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Sieges, sanctions, and soaring hunger: Mali’s humanitarian crisis deepens as foreign forces withdraw

‘If you are fighting against jihadists and against the world, it is difficult for you to succeed.’

A camp for displaced people in central Mali’s Bandiagara region. Residents arrived in December after jihadists made them leave their villages. Mamadou Tapily/TNH
A camp for displaced people in central Mali’s Bandiagara region. Residents arrived in December after jihadists made them leave their villages.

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France and allied European countries are withdrawing their anti-jihadist forces from Mali after diplomatic relations broke down with the ruling junta, which has reportedly welcomed in hundreds of mercenaries from the Russian Wagner Group.

The diplomatic crisis has overshadowed a worsening humanitarian emergency that has seen severe hunger hit the highest level since 2013 and over 350,000 people flee violence linked to jihadists aligned to al-Qaeda and the so-called Islamic State – a nearly 70% increase from early 2020.

Conflict is especially severe in northern Mali, where jihadists have killed dozens of civilians in recent weeks, while former separatist rebels have grown increasingly impatient with the junta, which they accuse of failing to implement a 2015 peace agreement.

Violence is also spiking in central Mali – which The New Humanitarian visited last month – where jihadists have stepped up their use of sieges and other forms of collective punishment against communities ostensibly resisting their rule.

“We have been requesting security for our population since 2012 [when the crisis started], but we never got it,” said Amadou Lougué, a youth leader from the central Bandiagara region who organised a series of protests late last year as insecurity worsened.

Escalating conflict has been compounded by climatic shocks, while sanctions – imposed in January by the Economic Community of West African States after the junta proposed plans to delay elections until 2025 – have caused economic problems.

Aid groups have requested nearly $700 million to meet the growing needs but expect to receive a much smaller amount. Most other humanitarian missions are facing the same challenge, which could worsen as donors devote resources to Ukraine.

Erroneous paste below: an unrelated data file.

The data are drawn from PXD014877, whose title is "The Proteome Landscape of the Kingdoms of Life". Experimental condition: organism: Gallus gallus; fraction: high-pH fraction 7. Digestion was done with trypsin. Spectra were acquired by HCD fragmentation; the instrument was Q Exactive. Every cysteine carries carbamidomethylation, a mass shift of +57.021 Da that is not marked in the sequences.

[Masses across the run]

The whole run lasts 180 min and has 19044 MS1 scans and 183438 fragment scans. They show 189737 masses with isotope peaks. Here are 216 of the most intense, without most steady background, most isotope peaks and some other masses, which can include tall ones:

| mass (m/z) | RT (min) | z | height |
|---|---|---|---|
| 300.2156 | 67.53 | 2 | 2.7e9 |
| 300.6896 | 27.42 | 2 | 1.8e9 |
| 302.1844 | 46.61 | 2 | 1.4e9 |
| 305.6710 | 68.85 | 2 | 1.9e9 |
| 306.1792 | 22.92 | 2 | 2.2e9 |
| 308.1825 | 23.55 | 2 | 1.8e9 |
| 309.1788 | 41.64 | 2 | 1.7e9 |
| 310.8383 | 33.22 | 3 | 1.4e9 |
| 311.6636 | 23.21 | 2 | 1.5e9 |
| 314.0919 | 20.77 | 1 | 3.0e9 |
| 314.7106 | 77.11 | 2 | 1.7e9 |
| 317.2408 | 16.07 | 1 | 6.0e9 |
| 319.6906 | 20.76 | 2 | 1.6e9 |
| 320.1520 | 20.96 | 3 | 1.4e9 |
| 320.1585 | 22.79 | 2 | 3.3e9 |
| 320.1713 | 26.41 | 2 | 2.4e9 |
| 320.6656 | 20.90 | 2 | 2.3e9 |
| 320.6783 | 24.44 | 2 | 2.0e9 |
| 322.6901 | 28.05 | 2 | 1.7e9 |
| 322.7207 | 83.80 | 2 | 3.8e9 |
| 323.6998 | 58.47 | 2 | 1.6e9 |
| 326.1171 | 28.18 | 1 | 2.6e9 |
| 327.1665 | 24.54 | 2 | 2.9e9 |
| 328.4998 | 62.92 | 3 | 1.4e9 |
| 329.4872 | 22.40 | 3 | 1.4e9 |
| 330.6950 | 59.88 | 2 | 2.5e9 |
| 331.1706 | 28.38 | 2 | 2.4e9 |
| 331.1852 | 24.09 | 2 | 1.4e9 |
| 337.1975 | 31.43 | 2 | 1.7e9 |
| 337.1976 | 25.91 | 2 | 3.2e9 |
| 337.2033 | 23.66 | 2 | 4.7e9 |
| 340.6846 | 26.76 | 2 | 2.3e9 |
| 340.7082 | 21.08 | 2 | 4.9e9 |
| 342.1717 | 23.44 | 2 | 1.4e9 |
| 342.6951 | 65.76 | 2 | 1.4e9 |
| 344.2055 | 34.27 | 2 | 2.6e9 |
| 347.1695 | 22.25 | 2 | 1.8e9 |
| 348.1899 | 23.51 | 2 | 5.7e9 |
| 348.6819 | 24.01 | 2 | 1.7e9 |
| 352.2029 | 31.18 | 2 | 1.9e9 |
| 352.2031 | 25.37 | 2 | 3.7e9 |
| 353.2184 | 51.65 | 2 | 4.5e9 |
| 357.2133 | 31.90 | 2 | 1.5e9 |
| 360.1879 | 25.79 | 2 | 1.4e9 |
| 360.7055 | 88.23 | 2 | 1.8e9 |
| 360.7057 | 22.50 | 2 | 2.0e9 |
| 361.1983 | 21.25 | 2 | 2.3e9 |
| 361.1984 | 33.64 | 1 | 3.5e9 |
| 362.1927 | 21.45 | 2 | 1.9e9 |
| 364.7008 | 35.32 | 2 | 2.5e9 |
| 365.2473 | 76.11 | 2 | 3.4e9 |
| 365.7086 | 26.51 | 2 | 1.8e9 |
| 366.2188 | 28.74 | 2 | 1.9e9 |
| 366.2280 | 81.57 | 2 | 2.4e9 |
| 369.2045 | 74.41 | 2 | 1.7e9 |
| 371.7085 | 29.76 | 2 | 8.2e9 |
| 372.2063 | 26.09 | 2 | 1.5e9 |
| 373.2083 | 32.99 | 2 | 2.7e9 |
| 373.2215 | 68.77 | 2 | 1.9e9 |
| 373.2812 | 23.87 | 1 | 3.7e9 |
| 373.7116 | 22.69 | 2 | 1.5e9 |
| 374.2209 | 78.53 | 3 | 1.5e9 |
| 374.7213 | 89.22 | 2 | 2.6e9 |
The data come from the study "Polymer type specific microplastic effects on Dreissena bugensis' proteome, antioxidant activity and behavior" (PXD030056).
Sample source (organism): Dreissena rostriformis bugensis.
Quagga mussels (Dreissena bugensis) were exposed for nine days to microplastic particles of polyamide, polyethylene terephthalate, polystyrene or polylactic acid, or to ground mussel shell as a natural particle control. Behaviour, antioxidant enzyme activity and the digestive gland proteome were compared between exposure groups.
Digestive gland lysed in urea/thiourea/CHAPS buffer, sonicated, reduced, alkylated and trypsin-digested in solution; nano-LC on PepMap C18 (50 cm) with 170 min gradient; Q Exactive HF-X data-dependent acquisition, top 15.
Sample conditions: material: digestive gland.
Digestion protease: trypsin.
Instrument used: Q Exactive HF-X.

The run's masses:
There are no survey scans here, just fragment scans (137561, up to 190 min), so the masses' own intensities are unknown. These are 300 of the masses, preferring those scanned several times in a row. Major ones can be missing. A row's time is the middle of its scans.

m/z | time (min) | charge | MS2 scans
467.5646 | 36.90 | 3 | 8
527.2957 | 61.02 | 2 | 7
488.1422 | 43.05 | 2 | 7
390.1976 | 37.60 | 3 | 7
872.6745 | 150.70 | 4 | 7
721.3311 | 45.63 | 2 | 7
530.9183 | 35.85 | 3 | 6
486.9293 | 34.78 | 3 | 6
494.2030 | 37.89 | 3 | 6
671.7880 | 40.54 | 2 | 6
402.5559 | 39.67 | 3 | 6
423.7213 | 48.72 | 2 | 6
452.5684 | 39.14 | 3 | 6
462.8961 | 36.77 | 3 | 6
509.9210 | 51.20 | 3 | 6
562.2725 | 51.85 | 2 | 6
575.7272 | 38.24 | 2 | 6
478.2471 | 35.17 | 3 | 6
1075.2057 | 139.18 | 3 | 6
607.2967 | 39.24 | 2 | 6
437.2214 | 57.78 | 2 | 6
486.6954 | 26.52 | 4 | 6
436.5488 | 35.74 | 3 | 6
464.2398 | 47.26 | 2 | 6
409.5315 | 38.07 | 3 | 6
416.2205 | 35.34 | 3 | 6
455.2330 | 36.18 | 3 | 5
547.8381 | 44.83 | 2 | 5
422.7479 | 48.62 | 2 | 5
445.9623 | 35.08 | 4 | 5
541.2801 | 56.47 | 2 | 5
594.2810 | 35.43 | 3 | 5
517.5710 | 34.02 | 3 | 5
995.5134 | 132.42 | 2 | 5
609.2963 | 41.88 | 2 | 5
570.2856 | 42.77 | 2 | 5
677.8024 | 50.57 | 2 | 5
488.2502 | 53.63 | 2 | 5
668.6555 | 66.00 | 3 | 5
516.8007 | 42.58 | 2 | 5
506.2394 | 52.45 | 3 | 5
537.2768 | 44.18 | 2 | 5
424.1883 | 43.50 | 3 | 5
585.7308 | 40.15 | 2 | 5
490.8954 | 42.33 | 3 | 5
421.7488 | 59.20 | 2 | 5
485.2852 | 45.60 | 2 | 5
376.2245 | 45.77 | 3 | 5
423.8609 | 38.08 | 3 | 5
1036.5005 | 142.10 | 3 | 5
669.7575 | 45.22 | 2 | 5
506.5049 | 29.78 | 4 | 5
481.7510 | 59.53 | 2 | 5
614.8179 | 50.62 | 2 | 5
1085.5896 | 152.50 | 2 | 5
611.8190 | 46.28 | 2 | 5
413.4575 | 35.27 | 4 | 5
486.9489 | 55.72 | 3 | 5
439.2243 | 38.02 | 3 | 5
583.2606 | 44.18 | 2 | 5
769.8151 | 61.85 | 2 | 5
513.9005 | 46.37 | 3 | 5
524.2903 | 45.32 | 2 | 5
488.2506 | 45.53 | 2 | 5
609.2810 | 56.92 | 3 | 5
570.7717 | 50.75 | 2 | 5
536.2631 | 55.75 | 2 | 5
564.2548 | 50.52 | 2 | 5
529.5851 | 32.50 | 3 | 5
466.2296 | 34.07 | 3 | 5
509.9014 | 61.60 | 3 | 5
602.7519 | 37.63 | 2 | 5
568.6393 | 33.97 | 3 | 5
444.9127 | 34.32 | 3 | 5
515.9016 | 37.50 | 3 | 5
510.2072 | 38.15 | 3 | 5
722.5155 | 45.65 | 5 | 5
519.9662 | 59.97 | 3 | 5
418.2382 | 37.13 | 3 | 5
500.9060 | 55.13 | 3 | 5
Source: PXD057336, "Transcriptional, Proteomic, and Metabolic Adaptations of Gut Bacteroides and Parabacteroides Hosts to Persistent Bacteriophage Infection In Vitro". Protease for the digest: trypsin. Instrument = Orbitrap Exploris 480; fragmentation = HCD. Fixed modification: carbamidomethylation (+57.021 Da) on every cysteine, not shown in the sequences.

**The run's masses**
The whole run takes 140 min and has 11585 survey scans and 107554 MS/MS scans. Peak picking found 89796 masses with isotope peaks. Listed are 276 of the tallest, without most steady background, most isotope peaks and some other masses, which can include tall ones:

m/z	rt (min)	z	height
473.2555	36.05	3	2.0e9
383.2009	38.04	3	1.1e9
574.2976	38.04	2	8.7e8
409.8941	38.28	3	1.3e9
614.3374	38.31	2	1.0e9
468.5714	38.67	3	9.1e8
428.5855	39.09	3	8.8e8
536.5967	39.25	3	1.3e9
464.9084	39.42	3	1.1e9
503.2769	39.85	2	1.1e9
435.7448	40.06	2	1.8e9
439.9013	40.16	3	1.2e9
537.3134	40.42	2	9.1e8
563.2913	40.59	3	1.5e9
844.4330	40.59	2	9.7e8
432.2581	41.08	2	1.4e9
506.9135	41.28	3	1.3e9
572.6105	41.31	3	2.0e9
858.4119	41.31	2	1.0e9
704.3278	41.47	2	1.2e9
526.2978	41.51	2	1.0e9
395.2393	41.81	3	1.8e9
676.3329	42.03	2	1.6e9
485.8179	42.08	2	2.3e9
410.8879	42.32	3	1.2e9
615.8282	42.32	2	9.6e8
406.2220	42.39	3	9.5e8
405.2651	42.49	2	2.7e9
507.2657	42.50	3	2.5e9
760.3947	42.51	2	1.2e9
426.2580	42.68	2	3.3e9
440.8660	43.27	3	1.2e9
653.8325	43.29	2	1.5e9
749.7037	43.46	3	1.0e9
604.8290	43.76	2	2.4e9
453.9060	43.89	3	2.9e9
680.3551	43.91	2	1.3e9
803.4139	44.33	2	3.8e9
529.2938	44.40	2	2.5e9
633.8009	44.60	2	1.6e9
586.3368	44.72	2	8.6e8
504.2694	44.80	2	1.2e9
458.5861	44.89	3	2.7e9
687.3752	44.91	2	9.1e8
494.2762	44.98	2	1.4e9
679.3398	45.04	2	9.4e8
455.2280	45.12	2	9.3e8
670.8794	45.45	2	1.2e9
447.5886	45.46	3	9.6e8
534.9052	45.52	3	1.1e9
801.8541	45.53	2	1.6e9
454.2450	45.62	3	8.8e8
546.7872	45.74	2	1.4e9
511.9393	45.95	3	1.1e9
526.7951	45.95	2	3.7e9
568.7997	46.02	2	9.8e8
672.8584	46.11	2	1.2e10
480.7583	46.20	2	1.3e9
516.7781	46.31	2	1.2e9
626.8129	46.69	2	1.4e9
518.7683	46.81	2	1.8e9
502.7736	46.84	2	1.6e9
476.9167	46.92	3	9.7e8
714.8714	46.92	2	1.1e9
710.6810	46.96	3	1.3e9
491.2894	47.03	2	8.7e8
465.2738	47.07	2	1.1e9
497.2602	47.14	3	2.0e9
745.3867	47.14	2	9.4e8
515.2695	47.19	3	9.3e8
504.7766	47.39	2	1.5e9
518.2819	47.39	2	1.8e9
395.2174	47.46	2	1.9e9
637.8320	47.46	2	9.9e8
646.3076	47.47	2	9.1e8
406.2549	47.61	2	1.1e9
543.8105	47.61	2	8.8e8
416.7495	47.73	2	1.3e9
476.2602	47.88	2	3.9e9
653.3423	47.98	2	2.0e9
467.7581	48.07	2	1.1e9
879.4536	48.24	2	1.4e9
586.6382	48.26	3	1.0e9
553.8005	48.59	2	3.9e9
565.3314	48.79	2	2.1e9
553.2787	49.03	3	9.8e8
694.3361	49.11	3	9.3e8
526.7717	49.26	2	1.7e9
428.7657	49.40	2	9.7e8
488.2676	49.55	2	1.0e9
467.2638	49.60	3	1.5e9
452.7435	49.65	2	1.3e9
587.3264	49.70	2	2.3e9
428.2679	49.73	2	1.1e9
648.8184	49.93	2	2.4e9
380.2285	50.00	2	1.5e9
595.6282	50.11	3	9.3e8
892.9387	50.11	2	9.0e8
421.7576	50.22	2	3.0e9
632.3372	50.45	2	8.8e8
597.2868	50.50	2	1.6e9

Though Mali’s junta is contributing funds for humanitarian purposes, its assets at the Central Bank of West African States have been frozen on account of the sanctions, and it has defaulted on debts worth almost $200 million.

Government officials have also been unwilling to declare a food emergency that would have helped relief groups access additional funding pots, according to aid officials and documents seen by The New Humanitarian.

Still, the junta, in power since August 2020, draws significant support from Malians – many of them fed up with nominally elected politicians and with France, the former colonial power, whose nine-year Sahelian intervention is widely seen as a failure.

This briefing – based on interviews with residents in several hard-hit regions as well as civil society groups and local aid workers – explains why foreign forces are withdrawing and explores three humanitarian concerns in the country: conflict, food insecurity, and a new wave of human rights abuses by government forces.

Why are foreign forces withdrawing?

France deployed troops to Mali in 2013 as jihadists captured northern towns. The operation was initially successful, but fighters soon regrouped in rural areas before spreading to the centre and to neighbouring countries.

More recently, militants have expanded to parts of southern and western Mali and are “almost at the door of Bamako,” the capital city, said Mamoudou Diallo, director of the Malian NGO IMADEL. “The strategy of the international forces is not working,” Diallo added.

Despite the escalation in conflict, analysts say France failed to adapt its mission – known as Operation Barkhane – doubling down on military action while neglecting the social and political issues driving jihadist recruitment.

French forces also killed dozens of civilians, collaborated with abusive militias to fight jihadists, and were seen by government officials as too closely associated with the former separatist rebels in the north.

“The strategy of the international forces is not working.”

Tensions between Mali and France deteriorated in mid-2021, when Paris announced plans to reduce its troop numbers. The junta then welcomed in Russian instructors. Western countries say these include Wagner fighters, though Bamako denies this.

A European military task force, Takuba, is also leaving alongside Barkhane. The foreign forces will likely remain active in neighbouring countries, including coastal West African states increasingly threatened by jihadists.

Barkhane’s exit will take several months to complete and will likely have a major impact on security dynamics in Mali. Despite what many analysts see as an overall failure, the mission still executed jihadist leaders and disrupted their operations. It also supported other military forces, including UN peacekeepers.